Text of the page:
cover image NIGHT DANCER: Mythical Piper of the Native American Southwest

NIGHT DANCER: Mythical Piper of the Native American Southwest

Marcia Vaughan, , illus. by Lisa Desimini. . Scholastic/Orchard, $16.95 (32pp) ISBN 978-0-439-35248-2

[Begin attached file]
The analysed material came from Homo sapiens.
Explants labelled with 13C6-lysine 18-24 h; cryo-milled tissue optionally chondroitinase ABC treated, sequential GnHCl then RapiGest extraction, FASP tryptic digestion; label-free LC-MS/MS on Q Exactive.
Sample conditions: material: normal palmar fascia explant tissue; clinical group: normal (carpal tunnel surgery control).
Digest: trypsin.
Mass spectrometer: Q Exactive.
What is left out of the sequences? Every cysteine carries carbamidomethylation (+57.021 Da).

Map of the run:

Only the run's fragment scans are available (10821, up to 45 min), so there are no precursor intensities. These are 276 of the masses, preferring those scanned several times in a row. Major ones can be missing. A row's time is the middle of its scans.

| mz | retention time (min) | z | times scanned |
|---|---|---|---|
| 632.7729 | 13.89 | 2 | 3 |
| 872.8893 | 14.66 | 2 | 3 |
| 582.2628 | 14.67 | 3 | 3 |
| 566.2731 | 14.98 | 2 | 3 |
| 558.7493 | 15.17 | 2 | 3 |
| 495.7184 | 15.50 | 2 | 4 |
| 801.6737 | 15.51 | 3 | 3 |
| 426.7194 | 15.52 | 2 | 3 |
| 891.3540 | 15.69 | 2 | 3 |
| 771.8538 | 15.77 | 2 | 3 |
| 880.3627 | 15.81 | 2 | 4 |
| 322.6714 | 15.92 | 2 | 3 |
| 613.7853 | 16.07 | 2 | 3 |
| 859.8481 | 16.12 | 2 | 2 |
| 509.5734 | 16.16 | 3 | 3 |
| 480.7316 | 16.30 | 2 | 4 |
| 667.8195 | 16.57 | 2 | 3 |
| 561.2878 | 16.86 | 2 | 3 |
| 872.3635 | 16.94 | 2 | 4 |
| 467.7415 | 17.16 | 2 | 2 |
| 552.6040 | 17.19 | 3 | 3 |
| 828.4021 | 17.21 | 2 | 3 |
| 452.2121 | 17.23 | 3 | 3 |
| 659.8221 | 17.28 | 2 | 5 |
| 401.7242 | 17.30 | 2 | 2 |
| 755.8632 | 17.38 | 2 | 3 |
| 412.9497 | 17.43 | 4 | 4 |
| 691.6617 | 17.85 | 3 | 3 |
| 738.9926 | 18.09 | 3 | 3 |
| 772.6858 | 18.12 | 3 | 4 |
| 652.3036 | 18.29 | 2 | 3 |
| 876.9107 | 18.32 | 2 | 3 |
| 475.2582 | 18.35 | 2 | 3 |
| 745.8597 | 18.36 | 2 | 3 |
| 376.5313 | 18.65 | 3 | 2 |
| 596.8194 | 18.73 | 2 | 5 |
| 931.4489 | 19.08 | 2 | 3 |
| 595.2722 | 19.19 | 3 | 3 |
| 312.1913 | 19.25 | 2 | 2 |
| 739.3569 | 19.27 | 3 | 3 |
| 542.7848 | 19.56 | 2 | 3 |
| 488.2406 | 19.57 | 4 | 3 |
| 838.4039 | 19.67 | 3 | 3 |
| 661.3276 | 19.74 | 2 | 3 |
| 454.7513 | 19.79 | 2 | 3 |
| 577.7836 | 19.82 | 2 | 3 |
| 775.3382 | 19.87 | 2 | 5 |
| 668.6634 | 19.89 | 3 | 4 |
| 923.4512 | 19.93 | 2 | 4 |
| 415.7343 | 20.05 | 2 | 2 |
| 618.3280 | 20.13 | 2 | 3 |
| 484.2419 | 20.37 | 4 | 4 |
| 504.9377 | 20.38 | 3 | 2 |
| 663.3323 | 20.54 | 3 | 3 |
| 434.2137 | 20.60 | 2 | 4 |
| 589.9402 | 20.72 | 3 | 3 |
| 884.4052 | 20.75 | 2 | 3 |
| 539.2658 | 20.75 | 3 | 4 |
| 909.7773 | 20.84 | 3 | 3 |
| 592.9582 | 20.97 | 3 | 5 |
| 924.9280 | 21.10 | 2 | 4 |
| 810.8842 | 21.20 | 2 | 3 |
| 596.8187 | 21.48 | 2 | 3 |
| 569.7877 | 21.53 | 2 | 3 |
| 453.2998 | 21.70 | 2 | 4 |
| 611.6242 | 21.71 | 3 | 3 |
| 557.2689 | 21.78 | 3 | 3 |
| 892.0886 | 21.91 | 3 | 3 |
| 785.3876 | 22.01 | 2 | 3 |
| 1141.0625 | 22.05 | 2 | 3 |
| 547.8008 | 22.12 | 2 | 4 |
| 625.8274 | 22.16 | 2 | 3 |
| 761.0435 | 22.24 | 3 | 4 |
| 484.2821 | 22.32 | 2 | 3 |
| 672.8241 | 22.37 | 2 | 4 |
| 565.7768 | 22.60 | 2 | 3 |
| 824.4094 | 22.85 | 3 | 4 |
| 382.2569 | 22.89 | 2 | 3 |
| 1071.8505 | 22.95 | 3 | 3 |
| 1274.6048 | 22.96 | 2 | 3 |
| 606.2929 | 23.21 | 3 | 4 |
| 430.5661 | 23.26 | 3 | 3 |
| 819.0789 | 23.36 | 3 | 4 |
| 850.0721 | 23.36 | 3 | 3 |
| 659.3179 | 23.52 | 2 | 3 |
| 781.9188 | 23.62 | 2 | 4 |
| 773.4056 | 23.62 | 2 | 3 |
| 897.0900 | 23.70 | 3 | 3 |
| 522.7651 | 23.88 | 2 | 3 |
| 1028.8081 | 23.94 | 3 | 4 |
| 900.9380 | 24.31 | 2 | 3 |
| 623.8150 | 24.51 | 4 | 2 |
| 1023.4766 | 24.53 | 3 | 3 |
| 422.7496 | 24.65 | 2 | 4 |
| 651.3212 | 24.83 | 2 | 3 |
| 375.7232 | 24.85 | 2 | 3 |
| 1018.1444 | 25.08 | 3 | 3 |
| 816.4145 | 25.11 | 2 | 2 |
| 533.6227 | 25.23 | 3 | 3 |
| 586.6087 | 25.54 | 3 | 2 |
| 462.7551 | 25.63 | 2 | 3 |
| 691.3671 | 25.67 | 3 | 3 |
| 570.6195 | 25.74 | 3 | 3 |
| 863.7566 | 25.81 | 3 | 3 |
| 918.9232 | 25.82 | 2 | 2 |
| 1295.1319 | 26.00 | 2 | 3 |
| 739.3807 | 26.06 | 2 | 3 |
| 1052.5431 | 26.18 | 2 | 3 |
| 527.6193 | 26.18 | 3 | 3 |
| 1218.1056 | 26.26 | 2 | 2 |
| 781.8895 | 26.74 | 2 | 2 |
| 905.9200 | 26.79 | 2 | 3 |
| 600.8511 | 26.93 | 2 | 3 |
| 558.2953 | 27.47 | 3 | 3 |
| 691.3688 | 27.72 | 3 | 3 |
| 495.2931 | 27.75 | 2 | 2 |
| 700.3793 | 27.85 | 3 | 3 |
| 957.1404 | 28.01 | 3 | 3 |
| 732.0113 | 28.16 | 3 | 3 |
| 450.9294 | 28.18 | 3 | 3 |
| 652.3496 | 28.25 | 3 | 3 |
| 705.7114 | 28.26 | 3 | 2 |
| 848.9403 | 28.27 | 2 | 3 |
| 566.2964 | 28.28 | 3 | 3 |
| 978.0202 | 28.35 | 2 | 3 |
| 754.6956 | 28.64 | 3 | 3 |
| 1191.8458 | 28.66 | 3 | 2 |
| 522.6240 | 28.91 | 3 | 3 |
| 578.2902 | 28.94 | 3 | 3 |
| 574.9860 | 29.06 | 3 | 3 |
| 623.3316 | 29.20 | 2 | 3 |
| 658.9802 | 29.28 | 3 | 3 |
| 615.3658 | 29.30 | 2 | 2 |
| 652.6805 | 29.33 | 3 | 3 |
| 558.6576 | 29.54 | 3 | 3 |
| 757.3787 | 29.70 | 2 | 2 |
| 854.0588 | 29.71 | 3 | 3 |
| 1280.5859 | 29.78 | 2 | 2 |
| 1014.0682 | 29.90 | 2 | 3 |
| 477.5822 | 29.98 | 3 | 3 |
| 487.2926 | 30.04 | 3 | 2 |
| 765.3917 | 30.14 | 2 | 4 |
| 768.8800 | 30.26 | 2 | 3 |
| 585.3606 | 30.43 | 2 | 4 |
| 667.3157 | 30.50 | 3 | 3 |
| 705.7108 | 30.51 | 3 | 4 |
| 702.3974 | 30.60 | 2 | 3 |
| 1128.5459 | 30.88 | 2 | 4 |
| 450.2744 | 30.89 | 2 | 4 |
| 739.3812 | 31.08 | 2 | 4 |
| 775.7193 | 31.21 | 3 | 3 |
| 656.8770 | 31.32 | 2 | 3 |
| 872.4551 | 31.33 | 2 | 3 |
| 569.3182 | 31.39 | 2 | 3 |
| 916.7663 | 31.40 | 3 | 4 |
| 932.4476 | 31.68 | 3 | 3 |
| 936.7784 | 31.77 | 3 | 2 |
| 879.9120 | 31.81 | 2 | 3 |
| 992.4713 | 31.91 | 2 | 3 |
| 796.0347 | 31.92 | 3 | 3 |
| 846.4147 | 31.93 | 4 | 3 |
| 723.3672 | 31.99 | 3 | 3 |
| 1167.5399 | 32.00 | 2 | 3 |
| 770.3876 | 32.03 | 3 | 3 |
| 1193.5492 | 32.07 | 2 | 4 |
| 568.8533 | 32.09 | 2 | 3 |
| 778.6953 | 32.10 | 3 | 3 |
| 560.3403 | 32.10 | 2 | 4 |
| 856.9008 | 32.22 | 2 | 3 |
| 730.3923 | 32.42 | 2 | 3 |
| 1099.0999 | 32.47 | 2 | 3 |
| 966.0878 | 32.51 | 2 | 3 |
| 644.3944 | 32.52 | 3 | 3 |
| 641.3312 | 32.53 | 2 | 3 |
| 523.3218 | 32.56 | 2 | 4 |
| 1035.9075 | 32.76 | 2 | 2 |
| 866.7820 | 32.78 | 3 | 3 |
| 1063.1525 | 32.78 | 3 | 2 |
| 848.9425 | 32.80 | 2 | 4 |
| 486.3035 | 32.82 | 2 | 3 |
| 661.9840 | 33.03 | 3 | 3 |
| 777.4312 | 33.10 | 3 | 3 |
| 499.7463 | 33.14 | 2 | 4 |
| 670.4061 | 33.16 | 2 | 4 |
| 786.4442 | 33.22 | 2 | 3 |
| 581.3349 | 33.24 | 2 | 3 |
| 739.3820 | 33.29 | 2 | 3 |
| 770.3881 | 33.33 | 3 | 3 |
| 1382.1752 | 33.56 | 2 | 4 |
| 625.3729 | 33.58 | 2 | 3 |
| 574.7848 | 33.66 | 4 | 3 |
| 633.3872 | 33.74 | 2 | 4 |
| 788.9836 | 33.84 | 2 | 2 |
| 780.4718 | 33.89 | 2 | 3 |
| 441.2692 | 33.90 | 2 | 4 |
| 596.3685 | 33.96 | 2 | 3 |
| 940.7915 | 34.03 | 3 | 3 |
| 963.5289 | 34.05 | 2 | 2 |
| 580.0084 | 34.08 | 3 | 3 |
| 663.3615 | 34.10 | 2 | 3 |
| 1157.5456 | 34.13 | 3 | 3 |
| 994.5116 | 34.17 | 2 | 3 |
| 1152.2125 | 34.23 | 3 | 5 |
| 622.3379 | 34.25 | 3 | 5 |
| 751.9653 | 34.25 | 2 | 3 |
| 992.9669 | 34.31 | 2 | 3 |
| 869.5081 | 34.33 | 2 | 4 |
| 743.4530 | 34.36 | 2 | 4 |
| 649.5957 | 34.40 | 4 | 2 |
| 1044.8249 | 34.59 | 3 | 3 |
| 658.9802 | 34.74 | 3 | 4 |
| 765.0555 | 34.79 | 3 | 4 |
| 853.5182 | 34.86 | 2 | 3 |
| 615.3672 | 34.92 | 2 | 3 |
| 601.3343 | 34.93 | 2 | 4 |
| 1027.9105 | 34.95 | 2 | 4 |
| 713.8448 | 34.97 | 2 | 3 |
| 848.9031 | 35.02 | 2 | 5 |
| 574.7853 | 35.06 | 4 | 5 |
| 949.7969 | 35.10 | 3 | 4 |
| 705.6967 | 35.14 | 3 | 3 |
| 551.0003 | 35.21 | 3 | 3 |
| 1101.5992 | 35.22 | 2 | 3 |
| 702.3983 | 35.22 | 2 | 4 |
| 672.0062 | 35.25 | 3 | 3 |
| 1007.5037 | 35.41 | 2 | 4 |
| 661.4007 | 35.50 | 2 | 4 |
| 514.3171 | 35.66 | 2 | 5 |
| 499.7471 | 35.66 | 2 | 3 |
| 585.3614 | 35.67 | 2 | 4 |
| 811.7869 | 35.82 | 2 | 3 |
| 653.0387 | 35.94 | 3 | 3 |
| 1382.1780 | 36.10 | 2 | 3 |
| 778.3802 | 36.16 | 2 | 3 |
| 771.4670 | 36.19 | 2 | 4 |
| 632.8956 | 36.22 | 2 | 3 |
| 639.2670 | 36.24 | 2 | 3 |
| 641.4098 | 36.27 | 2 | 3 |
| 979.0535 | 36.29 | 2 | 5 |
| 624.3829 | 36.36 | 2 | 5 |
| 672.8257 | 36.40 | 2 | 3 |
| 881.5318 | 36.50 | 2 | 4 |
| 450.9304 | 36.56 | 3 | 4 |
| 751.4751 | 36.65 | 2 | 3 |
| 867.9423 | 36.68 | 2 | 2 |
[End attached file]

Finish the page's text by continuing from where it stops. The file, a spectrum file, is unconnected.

Introducing the mythical Kokopelli, Vaughan (Kissing Coyotes) takes readers on an exhilarating moonlit dance amid luminescent desert arroyos, canyons and cacti. Here the supernatural songman of Native American legend, whom the author calls "the pied piper of the Rio Grande," leads a parade of desert creatures across spreads bathed in the indigo and purple hues of night. Desimini's (Tulip Sees America) computer-enhanced mixed-media art features ribbons of shimmery, pastel light to represent the music that streams from Kokopelli's flute. As he beckons, captivated desert animals fall in one by one to dance behind him, all of them standing upright as if human. Kokopelli's playful, rhythmic refrain calls Coyote, Snake, Tortoise, Javelina, Jackrabbit, Tarantula and, finally, the children of the pueblo; each verse's second line changes to foreshadow the next animal to join in (e.g., "Come dance, come dance, come dance with me/ Sliding and gliding gleefully./ Like the stars and the wind, happy and free,/ Who'll dance away the night with me?" presages Snake's appearance). Desimini's keen use of color and light effects a dreamlike, movie stills quality. Hot pink cactus flowers and a brilliant full moon add an electric spark to the shadowy nocturnal palette. An author's note explores the importance of Kokopelli among the Hopi, Zuni and Pueblo peoples. Ages 3-7. (Oct.)